Like no other Hollywood studio, Marvel uses a sophisticated version of previsualization (Previz/Previs for short) for its superhero films, which is far more detailed than classic storyboards. Thus, computer-generated moving images of what individual scenes in the finished film will look like exist at an early stage of production. For example, an early version in the form of a digital pre-visualization was produced back in 2016 for "Avengers Endgame" 2019, which has so far grossed a whopping .8 billion at a production cost of million and premiered in 2019. As can be nicely seen from the examples shown, the early pre-visualizations of "Endgame" by Marvel were often pretty accurately implemented in the final film.
The advantages of this approach are especially noticeable on such expensive productions that rely heavily on elaborate computer-generated VFX. Not only does it speed up the production process and thus save costs, but it also makes the entire film more predictable and exists in a presentable proto-version early on, which helps everyone involved in the film to improve individual shots. For example, directors who do not specialize in action films can concentrate entirely on the acting and plot, because, for example, the action scenes have already been planned in previz and only need to be implemented.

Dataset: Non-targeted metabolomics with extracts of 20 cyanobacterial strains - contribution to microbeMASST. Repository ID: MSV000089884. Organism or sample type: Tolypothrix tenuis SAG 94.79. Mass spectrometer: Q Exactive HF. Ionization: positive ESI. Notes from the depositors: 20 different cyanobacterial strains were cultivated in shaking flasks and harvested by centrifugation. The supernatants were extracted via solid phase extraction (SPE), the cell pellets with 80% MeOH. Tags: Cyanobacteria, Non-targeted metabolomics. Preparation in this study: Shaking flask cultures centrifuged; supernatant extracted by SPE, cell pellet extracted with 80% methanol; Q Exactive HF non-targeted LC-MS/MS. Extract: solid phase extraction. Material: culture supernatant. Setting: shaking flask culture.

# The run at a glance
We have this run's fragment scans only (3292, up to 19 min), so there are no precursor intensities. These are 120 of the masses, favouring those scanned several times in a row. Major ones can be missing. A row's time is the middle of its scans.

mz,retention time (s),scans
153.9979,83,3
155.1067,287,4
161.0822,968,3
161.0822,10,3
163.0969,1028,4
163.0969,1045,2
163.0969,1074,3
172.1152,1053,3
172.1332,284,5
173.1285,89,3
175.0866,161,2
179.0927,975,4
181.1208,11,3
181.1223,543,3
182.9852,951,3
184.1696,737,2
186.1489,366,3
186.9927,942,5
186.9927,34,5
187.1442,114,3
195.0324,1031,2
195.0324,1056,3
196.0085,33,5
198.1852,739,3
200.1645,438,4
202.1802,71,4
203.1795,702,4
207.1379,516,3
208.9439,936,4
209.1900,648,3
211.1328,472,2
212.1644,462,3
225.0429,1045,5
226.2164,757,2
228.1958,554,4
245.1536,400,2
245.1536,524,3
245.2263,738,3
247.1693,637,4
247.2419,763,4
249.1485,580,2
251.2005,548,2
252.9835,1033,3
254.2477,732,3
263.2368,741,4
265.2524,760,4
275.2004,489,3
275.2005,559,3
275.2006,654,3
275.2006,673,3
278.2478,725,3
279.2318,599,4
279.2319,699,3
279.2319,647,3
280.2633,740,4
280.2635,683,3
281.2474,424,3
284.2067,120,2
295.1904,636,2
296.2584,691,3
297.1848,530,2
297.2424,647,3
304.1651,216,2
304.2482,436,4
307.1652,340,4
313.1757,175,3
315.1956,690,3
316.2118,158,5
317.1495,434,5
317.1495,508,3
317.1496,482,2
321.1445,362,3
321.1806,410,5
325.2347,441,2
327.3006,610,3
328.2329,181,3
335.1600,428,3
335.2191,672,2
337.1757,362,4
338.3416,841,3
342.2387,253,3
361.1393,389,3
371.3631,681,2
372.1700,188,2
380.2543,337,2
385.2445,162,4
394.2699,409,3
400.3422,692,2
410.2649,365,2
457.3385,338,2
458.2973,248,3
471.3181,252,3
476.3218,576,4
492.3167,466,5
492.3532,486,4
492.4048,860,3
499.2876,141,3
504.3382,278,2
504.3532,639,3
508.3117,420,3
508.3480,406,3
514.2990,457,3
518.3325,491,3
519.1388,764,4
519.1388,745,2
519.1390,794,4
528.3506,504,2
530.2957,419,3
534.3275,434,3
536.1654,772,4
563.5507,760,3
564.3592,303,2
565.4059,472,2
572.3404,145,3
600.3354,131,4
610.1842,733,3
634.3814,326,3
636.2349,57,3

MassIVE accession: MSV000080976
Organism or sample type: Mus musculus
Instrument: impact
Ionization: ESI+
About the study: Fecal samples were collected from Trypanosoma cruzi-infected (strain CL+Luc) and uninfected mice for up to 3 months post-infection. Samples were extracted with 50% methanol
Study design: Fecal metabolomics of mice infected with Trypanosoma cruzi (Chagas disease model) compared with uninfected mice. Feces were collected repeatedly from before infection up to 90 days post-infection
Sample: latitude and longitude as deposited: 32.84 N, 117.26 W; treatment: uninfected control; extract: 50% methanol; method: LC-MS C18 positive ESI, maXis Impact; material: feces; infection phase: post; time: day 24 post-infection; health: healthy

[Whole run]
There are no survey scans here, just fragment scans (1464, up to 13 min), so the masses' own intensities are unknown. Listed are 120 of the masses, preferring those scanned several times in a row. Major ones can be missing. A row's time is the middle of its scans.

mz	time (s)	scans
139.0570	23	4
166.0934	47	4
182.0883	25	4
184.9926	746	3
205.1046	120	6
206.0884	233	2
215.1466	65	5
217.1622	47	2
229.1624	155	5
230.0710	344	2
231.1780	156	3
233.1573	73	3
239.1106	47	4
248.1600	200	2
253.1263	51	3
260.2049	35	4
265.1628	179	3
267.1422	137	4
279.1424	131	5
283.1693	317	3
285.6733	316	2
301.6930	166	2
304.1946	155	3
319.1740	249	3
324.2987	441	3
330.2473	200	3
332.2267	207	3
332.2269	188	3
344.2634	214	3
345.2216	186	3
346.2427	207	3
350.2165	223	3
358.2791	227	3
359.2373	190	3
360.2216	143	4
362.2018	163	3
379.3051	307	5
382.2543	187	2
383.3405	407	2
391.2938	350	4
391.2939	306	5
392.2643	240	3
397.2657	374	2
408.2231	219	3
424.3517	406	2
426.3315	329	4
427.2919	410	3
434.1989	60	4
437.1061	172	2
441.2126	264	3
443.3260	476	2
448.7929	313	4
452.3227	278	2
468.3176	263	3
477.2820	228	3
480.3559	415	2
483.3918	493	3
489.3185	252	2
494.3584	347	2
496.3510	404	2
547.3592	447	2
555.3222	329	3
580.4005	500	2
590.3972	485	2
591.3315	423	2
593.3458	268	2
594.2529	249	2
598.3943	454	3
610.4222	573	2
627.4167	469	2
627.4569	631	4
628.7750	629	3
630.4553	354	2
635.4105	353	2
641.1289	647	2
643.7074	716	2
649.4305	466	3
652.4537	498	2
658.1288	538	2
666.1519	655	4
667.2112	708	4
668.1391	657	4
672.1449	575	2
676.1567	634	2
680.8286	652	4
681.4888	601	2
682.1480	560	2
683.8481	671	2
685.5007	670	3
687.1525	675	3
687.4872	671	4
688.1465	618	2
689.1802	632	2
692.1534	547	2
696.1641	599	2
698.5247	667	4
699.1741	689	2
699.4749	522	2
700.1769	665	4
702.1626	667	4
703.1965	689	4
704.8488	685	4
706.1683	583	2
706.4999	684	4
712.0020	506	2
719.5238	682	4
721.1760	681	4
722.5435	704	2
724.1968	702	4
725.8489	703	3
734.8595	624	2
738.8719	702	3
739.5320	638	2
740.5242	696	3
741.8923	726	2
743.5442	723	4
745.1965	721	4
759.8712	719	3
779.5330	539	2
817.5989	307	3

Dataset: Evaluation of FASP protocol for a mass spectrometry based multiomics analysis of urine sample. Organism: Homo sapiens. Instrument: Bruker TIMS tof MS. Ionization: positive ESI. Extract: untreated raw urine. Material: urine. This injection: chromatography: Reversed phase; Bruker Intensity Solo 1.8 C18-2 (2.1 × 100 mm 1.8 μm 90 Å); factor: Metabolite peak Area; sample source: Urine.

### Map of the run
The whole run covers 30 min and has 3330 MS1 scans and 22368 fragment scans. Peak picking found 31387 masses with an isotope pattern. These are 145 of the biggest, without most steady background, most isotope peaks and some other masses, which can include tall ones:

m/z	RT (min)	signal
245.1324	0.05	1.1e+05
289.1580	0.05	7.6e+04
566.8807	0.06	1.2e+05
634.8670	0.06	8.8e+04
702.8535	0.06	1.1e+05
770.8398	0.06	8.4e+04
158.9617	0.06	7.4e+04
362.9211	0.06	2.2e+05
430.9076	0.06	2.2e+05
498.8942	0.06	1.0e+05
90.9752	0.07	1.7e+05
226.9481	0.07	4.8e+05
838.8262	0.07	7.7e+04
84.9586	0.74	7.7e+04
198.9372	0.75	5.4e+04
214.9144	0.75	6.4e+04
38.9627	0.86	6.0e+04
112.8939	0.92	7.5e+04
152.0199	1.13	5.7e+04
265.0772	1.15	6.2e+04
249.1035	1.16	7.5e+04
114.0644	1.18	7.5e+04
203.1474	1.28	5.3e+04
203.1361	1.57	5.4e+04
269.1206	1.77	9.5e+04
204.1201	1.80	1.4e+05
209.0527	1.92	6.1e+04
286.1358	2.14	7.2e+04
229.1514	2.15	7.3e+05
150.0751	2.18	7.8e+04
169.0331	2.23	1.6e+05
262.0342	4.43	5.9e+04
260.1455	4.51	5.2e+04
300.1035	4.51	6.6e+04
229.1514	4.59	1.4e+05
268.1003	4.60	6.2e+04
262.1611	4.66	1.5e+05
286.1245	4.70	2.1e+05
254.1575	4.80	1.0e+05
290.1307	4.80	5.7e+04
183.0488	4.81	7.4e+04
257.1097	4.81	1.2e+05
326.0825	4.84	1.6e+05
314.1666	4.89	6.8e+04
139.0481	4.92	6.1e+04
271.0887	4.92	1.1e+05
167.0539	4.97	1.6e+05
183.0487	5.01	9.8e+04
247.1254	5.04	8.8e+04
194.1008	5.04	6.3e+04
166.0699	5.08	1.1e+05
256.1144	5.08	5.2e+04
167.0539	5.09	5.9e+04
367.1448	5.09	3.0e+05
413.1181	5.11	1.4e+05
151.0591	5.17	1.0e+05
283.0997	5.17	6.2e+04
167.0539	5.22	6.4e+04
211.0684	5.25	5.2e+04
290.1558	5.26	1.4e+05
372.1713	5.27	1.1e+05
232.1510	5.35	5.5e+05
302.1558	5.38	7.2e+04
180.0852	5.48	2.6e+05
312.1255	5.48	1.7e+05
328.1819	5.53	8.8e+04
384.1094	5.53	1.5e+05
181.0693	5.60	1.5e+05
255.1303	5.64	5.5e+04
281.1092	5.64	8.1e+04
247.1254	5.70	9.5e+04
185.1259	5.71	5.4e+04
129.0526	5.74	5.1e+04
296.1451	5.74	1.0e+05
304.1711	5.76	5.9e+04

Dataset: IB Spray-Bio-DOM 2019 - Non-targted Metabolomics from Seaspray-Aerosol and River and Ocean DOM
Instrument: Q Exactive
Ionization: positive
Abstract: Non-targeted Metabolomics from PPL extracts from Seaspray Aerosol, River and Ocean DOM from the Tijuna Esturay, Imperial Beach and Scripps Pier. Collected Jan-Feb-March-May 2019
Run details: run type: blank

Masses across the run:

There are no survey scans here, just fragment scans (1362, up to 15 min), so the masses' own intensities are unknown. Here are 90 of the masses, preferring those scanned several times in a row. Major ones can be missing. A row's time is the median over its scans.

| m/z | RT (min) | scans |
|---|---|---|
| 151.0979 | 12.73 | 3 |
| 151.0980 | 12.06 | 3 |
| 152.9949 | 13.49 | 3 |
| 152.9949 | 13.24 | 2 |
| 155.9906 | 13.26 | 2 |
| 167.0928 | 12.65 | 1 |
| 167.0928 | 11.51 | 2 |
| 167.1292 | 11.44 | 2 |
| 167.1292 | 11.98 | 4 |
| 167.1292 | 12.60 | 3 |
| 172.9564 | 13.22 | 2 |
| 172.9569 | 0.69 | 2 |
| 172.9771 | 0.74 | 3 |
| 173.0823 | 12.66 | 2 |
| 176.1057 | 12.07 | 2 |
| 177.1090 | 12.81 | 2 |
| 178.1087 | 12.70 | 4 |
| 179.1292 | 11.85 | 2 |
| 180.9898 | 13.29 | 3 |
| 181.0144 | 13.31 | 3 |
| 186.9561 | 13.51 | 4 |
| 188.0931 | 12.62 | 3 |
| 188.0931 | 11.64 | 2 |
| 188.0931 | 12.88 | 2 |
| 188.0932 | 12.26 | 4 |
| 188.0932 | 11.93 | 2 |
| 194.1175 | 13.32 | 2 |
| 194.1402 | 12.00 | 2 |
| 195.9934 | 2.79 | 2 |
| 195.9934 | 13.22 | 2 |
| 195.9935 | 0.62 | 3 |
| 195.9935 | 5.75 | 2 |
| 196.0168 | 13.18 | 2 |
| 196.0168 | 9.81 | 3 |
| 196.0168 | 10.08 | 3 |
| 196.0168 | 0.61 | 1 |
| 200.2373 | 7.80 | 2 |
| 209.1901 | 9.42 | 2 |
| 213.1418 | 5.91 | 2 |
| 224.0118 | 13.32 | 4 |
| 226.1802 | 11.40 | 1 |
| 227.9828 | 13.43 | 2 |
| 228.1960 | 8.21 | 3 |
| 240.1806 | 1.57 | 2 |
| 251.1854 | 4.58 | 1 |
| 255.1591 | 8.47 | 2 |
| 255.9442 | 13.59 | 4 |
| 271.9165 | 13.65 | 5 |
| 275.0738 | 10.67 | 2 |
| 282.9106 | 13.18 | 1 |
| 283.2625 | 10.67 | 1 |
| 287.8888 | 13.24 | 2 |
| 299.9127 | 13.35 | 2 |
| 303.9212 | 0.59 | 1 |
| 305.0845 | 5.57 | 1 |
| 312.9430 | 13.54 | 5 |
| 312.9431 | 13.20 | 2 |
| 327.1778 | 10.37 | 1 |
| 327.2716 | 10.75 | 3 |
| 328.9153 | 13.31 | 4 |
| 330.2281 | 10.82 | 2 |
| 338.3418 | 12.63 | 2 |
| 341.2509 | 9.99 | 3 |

Scene from "Avengers Endgame" in the previz and final version.
Sometimes there are also different detailed versions of a scene, between which the director can then decide. Once it is clear how the pre-visualizations will be implemented, the next step is the "techvis" stage, in which, to speed up production, the Previs system outputs data on the scene in question, such as camera angles, movements and settings, so that the team on set can realize the desired shots exactly as planned, in some cases even using complex computer-controlled camera movements by robo-dollies or cranes.
And even after the actual filming, the pre-visualizations still help - so in the "post-vis" phase in post-production, the live shots are often combined with the parts of the pre-vis scenes (such as individual CG image objects like the background) to create a prototype version of the final film, which can then be shown to a test audience, for example, before the final film version is rendered with all the detailed effects and CG objects.